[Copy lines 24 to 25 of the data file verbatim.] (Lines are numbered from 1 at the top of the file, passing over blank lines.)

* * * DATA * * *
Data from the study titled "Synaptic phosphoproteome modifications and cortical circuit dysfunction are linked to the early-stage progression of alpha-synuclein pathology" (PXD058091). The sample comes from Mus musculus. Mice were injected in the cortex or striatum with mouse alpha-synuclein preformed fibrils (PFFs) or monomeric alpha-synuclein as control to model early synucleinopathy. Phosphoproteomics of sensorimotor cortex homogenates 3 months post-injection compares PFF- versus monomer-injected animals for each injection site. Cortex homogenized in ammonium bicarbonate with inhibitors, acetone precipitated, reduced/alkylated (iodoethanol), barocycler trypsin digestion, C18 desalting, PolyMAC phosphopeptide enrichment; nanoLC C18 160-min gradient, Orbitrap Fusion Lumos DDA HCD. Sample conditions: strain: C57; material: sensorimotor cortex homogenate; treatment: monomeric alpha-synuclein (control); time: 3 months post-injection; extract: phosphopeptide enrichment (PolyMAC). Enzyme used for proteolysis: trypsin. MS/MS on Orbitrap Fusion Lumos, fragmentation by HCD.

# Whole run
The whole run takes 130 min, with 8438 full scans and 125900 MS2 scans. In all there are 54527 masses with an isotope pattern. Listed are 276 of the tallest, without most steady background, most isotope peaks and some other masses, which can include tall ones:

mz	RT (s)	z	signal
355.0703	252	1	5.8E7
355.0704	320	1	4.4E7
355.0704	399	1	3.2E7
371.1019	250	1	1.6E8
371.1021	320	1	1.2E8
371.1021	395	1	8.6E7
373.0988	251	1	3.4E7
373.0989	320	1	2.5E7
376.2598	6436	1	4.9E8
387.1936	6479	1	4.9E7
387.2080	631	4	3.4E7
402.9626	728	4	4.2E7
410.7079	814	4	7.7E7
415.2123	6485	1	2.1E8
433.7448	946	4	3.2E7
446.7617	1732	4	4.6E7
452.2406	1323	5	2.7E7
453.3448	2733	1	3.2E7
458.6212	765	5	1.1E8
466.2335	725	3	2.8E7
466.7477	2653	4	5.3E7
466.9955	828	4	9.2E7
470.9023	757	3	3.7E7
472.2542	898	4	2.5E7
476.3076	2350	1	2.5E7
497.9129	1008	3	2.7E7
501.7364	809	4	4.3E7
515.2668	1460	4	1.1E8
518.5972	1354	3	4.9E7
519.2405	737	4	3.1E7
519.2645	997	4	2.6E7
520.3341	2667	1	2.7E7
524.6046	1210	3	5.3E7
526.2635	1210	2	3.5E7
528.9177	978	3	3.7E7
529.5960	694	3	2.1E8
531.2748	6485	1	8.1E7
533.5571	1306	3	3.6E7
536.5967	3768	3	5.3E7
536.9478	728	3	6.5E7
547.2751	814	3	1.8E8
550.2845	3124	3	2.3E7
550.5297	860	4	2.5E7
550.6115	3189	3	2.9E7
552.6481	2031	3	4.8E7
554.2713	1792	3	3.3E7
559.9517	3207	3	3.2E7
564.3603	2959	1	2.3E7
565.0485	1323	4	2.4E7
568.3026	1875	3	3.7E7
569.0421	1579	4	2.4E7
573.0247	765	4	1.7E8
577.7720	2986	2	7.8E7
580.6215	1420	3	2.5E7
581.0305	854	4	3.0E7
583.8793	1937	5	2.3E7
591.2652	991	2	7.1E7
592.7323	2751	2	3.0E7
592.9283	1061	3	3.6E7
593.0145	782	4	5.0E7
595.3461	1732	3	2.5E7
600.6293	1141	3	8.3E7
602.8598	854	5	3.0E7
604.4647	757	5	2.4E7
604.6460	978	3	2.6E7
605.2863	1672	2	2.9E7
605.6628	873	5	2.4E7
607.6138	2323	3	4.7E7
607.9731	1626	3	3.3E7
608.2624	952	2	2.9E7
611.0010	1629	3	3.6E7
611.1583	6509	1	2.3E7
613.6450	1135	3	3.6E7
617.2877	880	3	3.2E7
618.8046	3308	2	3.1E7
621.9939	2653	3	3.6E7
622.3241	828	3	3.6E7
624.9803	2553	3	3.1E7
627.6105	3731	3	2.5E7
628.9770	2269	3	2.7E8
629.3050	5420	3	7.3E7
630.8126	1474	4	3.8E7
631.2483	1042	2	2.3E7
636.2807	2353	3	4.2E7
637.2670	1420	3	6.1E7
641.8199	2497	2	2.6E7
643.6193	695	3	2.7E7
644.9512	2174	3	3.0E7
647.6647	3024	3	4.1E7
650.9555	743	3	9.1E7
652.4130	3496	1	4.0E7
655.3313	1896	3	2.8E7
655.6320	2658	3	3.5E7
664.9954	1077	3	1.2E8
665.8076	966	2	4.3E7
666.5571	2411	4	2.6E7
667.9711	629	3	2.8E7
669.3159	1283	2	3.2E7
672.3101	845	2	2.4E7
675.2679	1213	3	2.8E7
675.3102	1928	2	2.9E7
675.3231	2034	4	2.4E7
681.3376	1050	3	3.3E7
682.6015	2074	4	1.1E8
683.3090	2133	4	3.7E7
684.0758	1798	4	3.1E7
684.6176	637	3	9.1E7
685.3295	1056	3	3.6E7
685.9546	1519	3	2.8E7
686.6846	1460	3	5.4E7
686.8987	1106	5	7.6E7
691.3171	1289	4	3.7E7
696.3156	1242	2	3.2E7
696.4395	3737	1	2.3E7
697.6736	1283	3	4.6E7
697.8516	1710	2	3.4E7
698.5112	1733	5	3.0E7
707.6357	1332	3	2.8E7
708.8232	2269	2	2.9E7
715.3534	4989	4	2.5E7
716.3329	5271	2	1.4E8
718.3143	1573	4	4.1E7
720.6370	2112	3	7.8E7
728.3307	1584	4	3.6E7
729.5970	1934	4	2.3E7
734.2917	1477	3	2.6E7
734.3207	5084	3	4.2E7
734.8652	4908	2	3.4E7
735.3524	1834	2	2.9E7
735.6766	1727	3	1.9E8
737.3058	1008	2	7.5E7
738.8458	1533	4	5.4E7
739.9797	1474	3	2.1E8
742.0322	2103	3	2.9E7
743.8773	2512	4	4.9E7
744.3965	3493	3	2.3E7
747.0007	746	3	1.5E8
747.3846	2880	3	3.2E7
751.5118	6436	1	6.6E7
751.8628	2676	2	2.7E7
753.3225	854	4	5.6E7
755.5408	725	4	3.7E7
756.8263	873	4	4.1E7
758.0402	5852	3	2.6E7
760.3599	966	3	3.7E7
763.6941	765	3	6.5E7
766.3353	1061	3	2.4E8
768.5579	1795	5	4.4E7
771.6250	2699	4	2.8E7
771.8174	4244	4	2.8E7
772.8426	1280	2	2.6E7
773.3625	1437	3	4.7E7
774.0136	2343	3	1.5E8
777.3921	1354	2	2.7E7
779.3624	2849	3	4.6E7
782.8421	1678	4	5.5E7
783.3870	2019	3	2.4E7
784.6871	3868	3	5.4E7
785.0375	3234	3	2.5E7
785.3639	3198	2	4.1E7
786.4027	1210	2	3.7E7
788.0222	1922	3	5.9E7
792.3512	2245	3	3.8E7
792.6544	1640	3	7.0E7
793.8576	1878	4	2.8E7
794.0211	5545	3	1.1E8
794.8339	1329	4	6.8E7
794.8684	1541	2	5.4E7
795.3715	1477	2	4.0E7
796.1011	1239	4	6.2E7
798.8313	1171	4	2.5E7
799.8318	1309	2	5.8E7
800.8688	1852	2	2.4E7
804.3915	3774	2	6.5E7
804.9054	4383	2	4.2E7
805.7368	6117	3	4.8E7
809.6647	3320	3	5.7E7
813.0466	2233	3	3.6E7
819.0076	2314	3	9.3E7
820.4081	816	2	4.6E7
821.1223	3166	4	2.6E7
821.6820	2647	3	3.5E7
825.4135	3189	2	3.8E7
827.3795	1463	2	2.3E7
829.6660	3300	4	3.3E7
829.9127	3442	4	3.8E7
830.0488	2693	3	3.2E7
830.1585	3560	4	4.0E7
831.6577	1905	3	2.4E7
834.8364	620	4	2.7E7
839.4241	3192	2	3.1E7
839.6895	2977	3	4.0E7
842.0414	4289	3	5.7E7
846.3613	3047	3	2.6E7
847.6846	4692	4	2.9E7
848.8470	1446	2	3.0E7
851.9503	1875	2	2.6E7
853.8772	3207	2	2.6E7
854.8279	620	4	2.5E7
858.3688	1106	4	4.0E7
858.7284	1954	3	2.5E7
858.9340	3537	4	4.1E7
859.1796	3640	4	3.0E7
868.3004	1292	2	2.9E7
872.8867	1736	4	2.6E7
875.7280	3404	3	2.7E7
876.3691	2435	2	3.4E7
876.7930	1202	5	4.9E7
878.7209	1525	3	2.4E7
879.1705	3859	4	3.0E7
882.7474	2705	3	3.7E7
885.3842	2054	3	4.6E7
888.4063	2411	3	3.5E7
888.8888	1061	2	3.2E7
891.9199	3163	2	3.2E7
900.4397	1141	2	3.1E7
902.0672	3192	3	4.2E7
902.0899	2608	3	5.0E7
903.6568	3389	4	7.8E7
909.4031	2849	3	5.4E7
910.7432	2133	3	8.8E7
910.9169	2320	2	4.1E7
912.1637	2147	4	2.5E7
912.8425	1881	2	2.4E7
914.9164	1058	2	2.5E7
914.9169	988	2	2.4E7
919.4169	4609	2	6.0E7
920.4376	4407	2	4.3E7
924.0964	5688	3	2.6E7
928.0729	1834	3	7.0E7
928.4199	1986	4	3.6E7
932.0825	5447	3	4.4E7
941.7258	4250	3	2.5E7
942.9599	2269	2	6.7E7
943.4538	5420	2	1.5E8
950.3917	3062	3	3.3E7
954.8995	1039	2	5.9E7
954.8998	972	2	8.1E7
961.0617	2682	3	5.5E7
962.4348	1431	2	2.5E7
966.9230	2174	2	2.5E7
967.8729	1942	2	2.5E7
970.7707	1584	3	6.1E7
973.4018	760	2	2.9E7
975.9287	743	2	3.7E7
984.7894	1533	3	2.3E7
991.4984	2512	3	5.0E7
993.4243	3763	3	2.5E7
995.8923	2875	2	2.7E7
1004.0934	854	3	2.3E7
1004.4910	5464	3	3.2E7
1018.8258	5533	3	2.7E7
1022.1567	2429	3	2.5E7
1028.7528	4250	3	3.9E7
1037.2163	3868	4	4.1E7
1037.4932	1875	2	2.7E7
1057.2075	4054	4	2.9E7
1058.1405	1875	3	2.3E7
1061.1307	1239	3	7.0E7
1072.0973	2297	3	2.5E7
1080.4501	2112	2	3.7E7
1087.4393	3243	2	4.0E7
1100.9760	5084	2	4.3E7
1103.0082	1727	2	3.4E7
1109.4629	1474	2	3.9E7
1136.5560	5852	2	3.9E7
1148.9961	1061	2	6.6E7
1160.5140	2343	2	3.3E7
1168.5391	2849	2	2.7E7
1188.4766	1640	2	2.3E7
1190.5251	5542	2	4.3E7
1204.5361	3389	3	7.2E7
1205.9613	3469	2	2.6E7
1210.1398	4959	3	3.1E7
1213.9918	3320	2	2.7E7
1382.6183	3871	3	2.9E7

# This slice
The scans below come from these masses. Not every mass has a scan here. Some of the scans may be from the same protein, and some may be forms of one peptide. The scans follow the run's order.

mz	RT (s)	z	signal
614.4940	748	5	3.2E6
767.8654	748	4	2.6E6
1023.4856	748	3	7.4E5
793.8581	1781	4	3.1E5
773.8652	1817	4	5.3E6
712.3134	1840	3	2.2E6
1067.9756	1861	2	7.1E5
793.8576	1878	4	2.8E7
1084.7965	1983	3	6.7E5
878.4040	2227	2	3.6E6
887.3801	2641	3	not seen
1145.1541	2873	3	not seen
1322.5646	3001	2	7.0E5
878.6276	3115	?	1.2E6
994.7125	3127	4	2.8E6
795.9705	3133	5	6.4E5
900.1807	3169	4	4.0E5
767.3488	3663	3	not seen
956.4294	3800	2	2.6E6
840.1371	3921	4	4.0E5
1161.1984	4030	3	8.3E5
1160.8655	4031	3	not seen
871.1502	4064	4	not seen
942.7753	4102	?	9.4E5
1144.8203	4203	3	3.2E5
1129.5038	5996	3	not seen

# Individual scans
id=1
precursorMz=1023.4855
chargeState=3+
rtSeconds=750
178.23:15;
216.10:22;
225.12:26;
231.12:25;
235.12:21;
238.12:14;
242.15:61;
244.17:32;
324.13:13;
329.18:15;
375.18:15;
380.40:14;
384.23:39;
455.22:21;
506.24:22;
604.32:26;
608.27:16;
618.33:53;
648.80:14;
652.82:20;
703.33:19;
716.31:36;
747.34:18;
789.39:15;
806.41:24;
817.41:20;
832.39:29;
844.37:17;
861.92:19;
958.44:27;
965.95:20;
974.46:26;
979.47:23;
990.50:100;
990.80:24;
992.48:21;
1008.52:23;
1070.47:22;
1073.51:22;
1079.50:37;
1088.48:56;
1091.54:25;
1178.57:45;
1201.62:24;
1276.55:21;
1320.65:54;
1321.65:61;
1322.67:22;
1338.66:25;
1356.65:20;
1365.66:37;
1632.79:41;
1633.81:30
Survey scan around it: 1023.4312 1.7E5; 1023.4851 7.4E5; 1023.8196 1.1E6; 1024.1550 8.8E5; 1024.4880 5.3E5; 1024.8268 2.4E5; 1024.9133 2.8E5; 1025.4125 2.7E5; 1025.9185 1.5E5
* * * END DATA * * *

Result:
466.2335	725	3	2.8E7
466.7477	2653	4	5.3E7